It is now appropriate to deal with Enthronement and search out whether the Psalms teach us that the Judean monarchy practiced this festival. Mowinckel claims that the Judean monarchy was like other oriental monarchies because of ‘enthronement’. Pss.2, 110,132 he says involved rituals of a central figure, in this case the king and his god. Some of the aspects of this ritual involved a procession, anointing, a new name, a covenant, robeing etc[18]. Mowinckel believed the enthronement ritual occurred during the New Year Festival (1st of Tishri)[19]. But this cannot be possible as Kruse points out that the feasts of Israel were historical; pre-exilic, that they centred on agriculture and salvation. And that the New Year, Hanukkah and Purim originated after 165 BCE. So if any celebration occurred it would have most likely been the Feast of Tabernacles[20].

It appears that the biblical text agrees with Kruse, (Leviticus 23:29-43) and (Deuteronomy 16:16, 17) tell us when the Feast of Tabernacles (Sukkoth) was celebrated, it was celebrated on 15th Tishri. The Israelites were encouraged to live in booths to replicate their wilderness experience. Sukkoth is still practiced today even when there is no reigning monarch and if Zechariah is correct it will be celebrated well into the future (Zechariah 14:16-17).

Although, Mowinckel is correct when he says that the language of the Psalms has cultic origins, Walter also agreeing with this, mentioning the similarities between the Ras Shamra from Ugarit as an example[21]. Having said that; Walter says there is no enthronement anywhere in the Old Testament and that just tracing origins through words is not enough, we have to rather understand the meaning they invoked when they came into existence[22]. Weinfeld, also stating there are similarities to neo-Assyrian vocabulary, but the language may be older and dated to the late Bronze Age[23] Laato, advices caution, stating no full blown conclusion can be reached by phrases alone[24]it’s not uncommon for old themes/motifs to resurface, he refers to Ashurbanipal as an example of this[25]. This idea is not too farfetched when you consider that in our day trends, e.g. the fifties and eighties are rehashed. Everything old is new again!

Lastly, in order to further understand the Judean Monarchy, we have to consider whether they perceived themselves as temporal or permanent, local or universal. Psalm 45; 72 provides us with a clear indication that the Judean monarchy was perceived as being both permanent and universal. “Your throne Oh God, will last forever and forever (v.6) and “Therefore the nations will praise you forever and ever (v.17b). Also, “May His name endure forever, May it continue as long as the sun. Then all nations will be blessed through him (Psalm 72:v17 a,b).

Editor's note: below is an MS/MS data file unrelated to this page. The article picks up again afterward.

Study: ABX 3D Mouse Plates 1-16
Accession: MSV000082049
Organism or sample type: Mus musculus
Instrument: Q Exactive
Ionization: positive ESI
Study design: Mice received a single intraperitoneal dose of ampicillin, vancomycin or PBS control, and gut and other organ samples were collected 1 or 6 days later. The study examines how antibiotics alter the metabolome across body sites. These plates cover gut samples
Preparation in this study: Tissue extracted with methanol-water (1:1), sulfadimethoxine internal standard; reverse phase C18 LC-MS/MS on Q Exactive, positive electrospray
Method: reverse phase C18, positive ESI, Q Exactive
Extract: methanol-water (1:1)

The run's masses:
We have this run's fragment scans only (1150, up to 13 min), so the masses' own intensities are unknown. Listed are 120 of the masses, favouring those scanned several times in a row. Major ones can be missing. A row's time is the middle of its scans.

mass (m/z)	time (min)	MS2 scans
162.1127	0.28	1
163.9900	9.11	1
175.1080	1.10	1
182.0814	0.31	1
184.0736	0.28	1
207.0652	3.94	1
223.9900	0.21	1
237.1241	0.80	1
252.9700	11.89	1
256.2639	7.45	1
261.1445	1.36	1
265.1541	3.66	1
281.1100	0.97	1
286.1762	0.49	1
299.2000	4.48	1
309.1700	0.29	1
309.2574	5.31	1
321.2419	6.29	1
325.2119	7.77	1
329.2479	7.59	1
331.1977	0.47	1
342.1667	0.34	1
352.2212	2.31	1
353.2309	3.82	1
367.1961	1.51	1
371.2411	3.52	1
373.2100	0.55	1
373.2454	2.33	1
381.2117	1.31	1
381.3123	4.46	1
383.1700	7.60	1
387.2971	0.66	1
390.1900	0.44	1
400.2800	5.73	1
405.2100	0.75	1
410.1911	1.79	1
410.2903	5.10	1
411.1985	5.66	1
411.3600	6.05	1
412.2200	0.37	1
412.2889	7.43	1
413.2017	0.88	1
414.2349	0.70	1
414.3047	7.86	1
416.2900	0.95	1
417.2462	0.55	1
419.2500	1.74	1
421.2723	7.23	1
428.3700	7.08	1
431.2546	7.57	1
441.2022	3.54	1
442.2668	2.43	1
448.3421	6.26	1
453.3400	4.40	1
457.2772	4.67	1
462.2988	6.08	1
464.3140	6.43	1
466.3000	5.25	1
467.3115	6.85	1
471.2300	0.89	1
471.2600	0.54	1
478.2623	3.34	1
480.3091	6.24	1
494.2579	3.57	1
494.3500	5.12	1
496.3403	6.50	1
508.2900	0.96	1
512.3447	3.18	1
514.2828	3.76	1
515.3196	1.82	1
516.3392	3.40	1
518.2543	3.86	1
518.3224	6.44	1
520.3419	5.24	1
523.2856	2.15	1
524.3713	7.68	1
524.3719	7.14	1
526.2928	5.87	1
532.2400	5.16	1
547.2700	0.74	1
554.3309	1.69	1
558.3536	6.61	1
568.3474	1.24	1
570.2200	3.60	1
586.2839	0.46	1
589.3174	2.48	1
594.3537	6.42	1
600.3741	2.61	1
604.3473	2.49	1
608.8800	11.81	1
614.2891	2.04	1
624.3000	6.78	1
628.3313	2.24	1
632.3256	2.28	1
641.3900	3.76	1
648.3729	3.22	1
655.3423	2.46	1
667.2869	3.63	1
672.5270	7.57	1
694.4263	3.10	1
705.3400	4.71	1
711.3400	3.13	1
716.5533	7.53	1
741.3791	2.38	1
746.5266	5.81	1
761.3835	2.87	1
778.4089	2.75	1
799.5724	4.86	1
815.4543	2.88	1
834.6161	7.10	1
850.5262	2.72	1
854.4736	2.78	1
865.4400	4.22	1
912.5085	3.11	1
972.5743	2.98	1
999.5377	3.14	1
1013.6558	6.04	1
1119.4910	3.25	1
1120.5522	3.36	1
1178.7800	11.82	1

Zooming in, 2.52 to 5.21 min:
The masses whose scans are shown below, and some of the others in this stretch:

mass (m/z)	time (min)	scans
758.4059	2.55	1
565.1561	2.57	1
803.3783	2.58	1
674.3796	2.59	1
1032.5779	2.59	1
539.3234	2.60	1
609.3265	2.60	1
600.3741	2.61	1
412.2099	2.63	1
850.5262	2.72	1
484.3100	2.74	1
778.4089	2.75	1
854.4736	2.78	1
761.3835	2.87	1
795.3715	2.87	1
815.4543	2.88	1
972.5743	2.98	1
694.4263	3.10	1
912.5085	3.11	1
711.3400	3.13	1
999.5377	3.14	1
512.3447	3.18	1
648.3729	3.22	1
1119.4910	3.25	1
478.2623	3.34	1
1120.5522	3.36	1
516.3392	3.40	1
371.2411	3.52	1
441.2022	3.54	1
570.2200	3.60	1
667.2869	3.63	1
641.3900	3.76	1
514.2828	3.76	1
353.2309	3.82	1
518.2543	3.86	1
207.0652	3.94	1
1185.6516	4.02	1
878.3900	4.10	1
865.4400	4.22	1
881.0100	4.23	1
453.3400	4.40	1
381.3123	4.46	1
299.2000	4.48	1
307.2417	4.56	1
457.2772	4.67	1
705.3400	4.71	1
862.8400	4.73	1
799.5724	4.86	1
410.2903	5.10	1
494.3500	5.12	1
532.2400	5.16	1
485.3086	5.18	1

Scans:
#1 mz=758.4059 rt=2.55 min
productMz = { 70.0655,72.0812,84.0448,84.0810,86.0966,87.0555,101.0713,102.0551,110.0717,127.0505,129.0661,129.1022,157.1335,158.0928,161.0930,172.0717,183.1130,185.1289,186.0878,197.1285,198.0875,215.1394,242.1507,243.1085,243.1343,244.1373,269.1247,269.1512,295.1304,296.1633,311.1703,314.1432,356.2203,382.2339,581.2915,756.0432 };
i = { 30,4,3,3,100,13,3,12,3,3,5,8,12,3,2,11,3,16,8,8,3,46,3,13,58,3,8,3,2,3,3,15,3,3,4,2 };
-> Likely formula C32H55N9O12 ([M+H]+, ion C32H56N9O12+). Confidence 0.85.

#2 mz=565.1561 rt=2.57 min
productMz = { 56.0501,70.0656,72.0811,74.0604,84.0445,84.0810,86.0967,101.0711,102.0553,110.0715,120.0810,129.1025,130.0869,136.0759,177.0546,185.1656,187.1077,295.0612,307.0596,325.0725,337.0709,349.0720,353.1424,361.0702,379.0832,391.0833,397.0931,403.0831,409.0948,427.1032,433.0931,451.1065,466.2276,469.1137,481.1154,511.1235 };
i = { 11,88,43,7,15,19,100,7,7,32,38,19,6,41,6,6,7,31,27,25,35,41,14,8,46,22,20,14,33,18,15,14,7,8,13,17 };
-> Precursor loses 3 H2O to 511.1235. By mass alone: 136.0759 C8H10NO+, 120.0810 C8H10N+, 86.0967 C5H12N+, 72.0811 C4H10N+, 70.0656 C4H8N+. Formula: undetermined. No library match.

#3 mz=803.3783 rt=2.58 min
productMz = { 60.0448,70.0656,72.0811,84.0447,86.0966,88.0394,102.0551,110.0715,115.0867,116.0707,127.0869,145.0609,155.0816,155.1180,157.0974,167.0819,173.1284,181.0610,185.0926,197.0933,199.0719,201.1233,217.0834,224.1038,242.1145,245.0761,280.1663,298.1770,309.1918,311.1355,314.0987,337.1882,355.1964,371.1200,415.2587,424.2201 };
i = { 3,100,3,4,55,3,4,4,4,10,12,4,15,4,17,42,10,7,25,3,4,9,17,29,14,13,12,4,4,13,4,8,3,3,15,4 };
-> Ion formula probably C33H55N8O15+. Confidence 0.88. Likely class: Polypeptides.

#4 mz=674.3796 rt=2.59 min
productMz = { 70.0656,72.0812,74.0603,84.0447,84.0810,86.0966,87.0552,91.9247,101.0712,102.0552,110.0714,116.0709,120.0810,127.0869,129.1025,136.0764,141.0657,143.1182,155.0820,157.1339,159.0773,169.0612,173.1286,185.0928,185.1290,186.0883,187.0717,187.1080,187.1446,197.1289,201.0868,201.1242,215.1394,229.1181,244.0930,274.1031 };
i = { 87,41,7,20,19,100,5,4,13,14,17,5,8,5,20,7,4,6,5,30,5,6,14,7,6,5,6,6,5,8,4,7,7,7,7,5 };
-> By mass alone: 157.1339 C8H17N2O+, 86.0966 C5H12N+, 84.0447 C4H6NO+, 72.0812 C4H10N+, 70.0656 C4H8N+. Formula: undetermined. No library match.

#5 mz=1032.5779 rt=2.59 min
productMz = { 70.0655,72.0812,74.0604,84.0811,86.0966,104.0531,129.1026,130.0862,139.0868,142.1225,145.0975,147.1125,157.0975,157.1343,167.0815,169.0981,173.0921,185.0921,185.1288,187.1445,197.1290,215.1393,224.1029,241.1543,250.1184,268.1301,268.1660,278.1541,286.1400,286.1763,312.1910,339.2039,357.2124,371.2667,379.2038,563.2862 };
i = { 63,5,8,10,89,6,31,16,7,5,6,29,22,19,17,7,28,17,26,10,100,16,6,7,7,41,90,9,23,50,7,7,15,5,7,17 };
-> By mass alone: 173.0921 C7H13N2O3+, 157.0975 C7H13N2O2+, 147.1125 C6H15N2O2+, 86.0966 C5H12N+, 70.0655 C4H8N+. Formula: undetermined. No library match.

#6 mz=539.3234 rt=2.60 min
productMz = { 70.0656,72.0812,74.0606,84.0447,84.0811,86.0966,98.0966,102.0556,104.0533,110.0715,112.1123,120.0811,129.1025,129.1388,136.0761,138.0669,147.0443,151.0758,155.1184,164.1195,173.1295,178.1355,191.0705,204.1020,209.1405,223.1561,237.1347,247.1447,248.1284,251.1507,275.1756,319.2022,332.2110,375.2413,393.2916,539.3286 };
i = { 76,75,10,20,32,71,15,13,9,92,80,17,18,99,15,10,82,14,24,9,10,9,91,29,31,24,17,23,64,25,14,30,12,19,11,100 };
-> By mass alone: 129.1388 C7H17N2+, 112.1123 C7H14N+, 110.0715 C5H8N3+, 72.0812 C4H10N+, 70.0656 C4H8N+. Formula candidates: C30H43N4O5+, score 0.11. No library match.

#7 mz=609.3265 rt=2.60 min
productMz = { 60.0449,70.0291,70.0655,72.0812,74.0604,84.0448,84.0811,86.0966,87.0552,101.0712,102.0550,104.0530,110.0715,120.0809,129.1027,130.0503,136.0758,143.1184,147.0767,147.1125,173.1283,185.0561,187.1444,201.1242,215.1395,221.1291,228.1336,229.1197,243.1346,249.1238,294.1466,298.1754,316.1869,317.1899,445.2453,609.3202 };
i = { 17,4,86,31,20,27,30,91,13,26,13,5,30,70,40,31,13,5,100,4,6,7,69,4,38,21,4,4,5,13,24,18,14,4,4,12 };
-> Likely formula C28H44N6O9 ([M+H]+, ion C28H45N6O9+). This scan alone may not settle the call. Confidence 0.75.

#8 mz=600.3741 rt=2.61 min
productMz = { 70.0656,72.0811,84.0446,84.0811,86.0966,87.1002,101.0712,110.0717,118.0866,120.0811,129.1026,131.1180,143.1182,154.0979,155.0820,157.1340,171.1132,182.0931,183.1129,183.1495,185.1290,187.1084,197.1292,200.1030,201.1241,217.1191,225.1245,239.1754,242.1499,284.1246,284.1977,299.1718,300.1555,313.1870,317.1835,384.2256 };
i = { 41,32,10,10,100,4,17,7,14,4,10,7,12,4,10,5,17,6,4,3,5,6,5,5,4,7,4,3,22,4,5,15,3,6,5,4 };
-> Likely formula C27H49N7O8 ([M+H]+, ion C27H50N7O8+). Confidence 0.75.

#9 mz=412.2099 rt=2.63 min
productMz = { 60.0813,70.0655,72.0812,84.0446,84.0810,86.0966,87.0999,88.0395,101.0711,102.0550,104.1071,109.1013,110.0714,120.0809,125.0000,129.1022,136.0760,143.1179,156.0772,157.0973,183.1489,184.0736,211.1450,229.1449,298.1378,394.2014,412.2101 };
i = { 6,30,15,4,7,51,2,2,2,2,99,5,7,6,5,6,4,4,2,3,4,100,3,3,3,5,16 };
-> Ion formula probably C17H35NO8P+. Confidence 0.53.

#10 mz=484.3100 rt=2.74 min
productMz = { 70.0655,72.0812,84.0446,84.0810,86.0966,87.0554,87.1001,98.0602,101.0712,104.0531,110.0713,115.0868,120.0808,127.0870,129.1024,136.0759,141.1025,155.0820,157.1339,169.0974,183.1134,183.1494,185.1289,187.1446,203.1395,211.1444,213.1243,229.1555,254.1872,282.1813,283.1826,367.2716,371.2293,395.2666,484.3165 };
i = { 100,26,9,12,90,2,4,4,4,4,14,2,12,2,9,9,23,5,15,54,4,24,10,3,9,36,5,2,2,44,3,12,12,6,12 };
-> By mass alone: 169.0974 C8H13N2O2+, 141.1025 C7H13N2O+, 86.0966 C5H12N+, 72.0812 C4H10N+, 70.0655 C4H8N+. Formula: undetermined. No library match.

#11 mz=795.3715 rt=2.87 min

But in light of a failed monarchy, that only lasted four centuries before it not only collapsed but it’s kings taken into exile, it’s difficult to perceive this as forever, everlasting and lasting as long as the sun. However, we are left with metaphor that supports both a literal and a metaphoric understanding[26]. After all there are other Psalms also, for example Psalm 22:16 b, could not be referring to the reigning monarch having his hands and feet pierced. Therefore it has become accepted in Jewish and later in Christian circles that there is a Messianic expectation to the royal psalms. That they speak of another, identical in divine nature to God the Father[27]. In the Christian Testament, such as the book of Acts, the Royal Psalms are a source of Messianic hope and expectation[28]. Although this belief is not without its critics, Mowinckel arguing that the Royal Psalms were never used for a Messiah, Messiah was a late Judean concept, and that the Royal Psalms were meant to only speak to us of the reigning king[29].

In concluding, this paper set out to identify those aspects of the Psalms that teach us about the Judean monarchy. This was done by critiquing the Biblical text, prominent scholars such as Mowinckel and others who hold views that are contrary to those held by Mowinckel. In order to understand the Judean monarchy, we had to first understand who they were and what their origins were. This paper gave a brief outline of their origins based on the Biblical text, as extra Biblical evidence for the Judean monarchy is scarce and controversial.

The second aspect of the paper dealt with the Son of God theory and the Ideology behind the Royal Psalms. The current writer understood that while aspects of the Judean monarchy were borrowed, that the Son of God was not viewed as literal but metaphoric, and that YHWH also stipulated His own agenda for the Judean Kings. There were similarities and differences. The paper also considered whether Enthronement as set out Mowinckel was something that the Judean monarchy would have celebrated. While it quite conceivable that other ANE cultures may have celebrated their New Year with Enthronement, it is not likely that Ancient Judah did, because New Year was a later addition.

Lastly the paper considered the everlasting and universal terminology used by the Psalter. And concluded that here again there was both a literal and a metaphoric meaning. That, a Judean king did sit on the throne, but there was an eternal hope held by Jews and later by Christians that an eternal King would come, a Messiah, who would sit on the throne of David and rule forever. As a metaphor is subjective, it’s difficult to argue this point.

Gunkel and Mowinckel have brought new elements of interest, to an already intriguing field of study, and for that the present writer will always be grateful. There is something quite surreal about studying the Royal Psalms.


Bridge, Edward J. ‘Loyalty, Dependency And Status With YHWH: The Use Of ‘bd In The Psalms”. Vetus Testamentum 59 (2009): 360-378.